When playing baseball, remember to tag the bases

I don’t care for baseball, but I love community softball.

Anyone who thinks that the Yankees are exciting to watch probably hasn’t been to a community softball game.

Sure, professional players might play a better game technically speaking, but when it comes to showmanship they can’t hold a candle to a pack of cable installers from the Bronx.

For example, if a Carlos Beltran missed an easy pop up to right field, we might – at best – hope to see another player touch his forehead in response. But when that sort of thing happens in Central Park, you can expect the pitcher to hurl the worst insult he could think of, which this past weekend happened to be:

“YOU BE WEARIN’ SOCCER CLEATS!”

It didn’t exactly matter that the player missed the catch. The opposing team had the game all but settled at that point, leading eight to one with just two innings left to play. Still, when a woman stepped up to the plate, the losing team got awfully cocky about the prospect of an easy out.

“Bring it in, bring it in!” the players shouted as she took her practice swings.

I’ve heard that line before. I  played softball exactly once – when my company team would have had to forfeit if some girl, any girl, didn’t show up to balance out their roster. “Bring it in!” is precisely what the other team had to say about my batting skills.

They had good reason. My first attempt looked like something straight out of a cartoon. The pitch was low and I, unable to differentiate between a ball and a strike, took a swing that was better suited for a golf course.

“You don’t have to swing at all of them!” my manager called from the dugout. Then, perhaps realizing that he shouldn’t criticize anyone holding a bat, hastily added, “THAT’S OK!” and clapped several times as if to prove his point.

Bring it in, indeed.

Unfortunately for the outfielders who were busy doing just that, I caught a lucky break on the second pitch and hit a line drive between center and right field. It might have been recovered easily enough if the players were standing where they were supposed to be, but they weren’t – and off I went.

When I got to first base, our coach shouted for me to keep running. When I got to second, I heard someone tell me to go to third. I was almost halfway there, when I noticed several people – including someone from the other team – motioning for me to go back.

“SHE DIDN’T TAG THE BASE!” they yelled.

Tag the base? What the hell kind of technicality was that?

No one mentioned that detail when they gave me the crash course on softball before the game started. Talk about advice I needed yesterday. In their defense, they probably didn’t think I’d ever make it out of the batter’s box – but they should have thrown it in anyway.

Of course, the real problem wasn’t that I couldn’t figure out that a key part of baseball was, in fact, tagging the bases. It was that there was a woman roughly the size of a moose standing in front of the one I was supposed to touch. Instead of taking my chances with her on my first pass by second, I did a neat little side kick near the base and figured that would do.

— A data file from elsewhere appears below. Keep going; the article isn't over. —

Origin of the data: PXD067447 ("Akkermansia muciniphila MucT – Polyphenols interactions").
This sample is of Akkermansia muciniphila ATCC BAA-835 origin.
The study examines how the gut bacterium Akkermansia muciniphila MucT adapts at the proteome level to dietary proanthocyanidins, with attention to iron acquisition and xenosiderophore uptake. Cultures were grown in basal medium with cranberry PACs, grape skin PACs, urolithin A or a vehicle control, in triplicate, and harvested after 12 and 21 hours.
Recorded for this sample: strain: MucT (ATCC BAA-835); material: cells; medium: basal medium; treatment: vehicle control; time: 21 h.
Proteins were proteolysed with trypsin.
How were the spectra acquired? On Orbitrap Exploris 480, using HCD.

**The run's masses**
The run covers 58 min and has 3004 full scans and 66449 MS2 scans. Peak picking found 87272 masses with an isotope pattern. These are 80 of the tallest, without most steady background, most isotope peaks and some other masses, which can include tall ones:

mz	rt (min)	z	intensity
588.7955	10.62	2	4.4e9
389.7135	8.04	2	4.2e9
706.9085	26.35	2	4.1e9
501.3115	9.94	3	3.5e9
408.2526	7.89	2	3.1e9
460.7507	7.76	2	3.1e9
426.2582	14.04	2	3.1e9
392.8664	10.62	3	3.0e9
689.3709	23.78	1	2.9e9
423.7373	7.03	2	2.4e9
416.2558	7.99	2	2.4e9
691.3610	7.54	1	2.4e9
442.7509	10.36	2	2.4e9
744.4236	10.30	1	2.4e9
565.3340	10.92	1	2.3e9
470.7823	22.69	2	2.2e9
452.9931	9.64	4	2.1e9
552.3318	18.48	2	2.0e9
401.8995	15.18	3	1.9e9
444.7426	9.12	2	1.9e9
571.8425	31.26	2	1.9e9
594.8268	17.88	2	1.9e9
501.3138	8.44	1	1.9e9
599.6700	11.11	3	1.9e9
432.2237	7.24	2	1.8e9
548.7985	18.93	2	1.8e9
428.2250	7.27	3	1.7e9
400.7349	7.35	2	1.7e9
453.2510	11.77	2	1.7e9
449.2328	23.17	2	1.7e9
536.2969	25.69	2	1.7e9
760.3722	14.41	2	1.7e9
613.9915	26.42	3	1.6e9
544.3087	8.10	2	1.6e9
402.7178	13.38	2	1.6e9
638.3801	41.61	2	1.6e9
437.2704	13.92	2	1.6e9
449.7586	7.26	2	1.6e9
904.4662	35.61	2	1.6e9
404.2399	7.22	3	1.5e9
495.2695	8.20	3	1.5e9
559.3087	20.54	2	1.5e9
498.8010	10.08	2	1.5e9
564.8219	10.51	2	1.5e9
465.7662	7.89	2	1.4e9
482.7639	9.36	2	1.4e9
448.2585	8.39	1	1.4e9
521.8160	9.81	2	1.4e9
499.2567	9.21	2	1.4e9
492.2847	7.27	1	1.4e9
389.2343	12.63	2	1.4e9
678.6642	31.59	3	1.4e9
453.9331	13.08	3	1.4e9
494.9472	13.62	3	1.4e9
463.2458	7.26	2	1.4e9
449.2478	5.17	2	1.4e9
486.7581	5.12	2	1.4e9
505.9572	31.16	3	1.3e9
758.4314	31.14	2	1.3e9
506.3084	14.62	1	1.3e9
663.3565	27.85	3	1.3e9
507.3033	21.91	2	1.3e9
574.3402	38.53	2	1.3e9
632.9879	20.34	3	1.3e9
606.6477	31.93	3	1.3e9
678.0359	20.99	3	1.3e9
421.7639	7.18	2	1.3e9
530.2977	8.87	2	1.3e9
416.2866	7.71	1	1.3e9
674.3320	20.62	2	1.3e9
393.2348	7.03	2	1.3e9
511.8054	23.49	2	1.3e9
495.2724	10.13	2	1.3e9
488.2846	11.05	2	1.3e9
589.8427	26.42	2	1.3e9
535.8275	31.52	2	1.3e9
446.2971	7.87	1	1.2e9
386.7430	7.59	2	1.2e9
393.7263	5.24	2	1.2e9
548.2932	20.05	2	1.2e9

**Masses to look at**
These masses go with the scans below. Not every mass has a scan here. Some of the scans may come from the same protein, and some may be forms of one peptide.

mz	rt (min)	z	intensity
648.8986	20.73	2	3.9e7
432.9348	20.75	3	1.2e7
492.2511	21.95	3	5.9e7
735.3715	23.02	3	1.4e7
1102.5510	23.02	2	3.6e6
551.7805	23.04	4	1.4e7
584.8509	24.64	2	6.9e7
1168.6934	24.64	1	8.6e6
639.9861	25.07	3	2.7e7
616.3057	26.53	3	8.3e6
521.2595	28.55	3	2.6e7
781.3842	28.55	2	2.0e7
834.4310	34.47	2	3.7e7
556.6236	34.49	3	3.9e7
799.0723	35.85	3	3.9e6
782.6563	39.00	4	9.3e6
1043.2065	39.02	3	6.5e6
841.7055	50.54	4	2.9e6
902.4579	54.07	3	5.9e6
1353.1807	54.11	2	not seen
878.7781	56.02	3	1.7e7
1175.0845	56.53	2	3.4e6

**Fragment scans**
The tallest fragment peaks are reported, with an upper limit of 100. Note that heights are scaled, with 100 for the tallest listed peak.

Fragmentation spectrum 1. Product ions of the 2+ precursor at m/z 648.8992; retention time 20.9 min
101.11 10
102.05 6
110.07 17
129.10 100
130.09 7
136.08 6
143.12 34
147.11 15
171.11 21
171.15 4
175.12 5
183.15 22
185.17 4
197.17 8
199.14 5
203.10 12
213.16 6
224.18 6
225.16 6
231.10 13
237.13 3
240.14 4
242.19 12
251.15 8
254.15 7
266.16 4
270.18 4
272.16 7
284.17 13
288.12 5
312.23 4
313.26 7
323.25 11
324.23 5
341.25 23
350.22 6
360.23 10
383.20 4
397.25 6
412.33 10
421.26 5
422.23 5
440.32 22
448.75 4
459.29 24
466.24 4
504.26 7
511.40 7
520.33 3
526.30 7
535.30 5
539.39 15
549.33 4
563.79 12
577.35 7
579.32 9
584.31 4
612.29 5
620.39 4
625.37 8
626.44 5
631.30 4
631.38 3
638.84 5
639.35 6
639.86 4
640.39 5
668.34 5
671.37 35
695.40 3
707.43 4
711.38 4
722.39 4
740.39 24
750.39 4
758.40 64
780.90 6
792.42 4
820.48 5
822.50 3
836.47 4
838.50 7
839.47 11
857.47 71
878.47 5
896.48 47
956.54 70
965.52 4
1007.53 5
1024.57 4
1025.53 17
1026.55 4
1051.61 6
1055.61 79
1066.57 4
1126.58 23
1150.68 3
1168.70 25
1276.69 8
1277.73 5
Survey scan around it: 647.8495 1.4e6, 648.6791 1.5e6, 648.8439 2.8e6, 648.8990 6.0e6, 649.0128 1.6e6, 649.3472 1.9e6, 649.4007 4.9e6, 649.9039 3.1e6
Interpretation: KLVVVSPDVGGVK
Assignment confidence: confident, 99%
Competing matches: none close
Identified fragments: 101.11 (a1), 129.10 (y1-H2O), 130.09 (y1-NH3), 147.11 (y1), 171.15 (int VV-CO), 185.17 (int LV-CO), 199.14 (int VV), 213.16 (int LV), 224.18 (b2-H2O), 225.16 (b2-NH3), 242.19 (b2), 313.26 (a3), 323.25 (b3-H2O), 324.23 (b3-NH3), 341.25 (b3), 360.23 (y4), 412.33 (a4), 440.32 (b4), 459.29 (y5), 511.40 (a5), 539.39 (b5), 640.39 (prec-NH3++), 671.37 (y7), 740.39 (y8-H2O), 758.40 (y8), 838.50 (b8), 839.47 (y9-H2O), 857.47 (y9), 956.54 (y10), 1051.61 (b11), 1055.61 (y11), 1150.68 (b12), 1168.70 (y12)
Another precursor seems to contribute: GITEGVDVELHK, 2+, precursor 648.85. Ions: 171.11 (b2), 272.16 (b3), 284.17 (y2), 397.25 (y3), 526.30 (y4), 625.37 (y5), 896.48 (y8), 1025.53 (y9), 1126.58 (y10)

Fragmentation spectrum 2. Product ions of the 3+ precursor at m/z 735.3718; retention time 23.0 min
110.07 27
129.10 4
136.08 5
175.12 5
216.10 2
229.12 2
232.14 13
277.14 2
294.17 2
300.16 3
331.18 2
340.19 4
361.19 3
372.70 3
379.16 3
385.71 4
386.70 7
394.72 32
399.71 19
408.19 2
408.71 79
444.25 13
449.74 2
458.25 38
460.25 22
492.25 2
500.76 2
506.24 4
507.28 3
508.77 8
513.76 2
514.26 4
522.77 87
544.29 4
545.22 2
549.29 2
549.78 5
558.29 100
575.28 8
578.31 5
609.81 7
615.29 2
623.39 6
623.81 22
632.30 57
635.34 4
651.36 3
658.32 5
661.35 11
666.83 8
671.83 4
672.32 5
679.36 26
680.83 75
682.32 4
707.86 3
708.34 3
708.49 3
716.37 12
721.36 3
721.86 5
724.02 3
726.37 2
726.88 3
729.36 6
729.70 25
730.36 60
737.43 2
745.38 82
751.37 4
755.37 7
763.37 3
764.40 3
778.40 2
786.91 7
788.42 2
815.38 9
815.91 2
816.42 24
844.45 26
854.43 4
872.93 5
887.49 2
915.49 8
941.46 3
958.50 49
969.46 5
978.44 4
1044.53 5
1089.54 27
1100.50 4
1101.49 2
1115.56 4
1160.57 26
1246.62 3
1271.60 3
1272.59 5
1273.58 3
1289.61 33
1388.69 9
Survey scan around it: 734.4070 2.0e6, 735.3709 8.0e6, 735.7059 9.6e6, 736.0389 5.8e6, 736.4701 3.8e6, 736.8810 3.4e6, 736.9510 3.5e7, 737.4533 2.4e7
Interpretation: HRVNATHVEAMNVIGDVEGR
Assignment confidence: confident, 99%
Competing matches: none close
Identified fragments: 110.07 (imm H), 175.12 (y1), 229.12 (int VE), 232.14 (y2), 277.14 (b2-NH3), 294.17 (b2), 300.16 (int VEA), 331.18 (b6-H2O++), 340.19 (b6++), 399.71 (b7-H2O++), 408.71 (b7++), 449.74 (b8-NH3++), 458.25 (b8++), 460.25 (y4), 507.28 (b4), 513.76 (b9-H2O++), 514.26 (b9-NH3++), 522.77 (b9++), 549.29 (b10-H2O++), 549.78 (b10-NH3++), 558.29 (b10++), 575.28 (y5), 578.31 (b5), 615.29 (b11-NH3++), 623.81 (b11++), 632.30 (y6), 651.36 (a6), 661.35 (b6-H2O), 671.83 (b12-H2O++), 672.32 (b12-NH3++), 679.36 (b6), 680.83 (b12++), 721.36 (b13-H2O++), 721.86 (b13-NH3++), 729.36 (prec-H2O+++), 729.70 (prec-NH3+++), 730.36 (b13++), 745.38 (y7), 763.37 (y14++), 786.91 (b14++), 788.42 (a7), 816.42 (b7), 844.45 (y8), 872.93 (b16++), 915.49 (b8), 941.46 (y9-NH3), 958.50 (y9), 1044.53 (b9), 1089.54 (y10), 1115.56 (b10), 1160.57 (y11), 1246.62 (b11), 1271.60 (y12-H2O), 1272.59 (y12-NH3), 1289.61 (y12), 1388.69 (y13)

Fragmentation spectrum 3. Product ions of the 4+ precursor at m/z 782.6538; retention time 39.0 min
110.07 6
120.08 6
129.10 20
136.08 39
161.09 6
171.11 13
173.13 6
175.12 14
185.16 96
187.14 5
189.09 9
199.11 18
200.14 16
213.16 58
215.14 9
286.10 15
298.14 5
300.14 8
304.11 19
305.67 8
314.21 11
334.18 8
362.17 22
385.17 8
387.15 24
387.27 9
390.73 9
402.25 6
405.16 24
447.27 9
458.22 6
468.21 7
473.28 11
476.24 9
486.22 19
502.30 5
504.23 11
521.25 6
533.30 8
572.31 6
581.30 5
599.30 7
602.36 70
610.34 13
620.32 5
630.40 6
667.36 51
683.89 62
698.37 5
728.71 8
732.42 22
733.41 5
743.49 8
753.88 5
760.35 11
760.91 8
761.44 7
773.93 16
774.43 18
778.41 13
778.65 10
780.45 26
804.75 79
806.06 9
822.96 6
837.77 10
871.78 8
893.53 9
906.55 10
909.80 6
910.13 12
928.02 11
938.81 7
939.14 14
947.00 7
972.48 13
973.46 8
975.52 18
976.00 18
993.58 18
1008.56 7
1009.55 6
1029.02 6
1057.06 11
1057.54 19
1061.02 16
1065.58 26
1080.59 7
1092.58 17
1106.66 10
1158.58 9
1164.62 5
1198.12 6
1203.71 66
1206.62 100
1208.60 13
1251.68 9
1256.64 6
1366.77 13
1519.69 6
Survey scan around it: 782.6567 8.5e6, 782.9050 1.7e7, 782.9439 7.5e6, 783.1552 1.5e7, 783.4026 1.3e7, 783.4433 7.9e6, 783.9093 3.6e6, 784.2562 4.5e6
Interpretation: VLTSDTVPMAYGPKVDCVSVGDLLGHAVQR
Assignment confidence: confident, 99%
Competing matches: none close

It did not. That became very clear when I saw my company’s CFO come out of the dugout gesticulating wildly – and quite threateningly – for me to turn back.

I did, but I found the woman still planted in front of the plate. She looked eager to make a tackle, which, even as a novice, I knew was not supposed to be part of the game.

“YOU DIDN’T TAG THE BASE!” she yelled – as though she bore no responsibility in the situation.

I stopped a few inches away and, with both hands on my hips, said, “I’m sorry, could you please move?”

Incredibly, she did – albeit slowly – and I tapped the bag with a single toe before heading off to third again.

But it was too late. The outfielder finally found the ball and I had to stay put.

If, after all that activity, there’s any doubt about how good my hit was, please know that it brought in two runs. I’ll be the first to admit that they were a result of chaos in the outfield as opposed to any sort of talent on my part – but that sort of thing doesn’t get noted in the scorecard, now does it?

That game ended well, with our team winning by more than two points. I can’t say that my hit made much of a difference, but I suppose that I helped prevent an automatic loss just by showing up – which I suppose counts for something.

Here’s to a fresh new week. I hope you show up for it.

2 Comments
  1. Funny. :-) The very first time I played Texas hold’em, one of the (guy) players remarked that he was trying to figure out my strategy. ??? Strategy? I had no stinkin strategy. It was my very first time to play and what you saw was exactly what you got. My husband and I ended up tying for first place. Definitely beginner’s luck!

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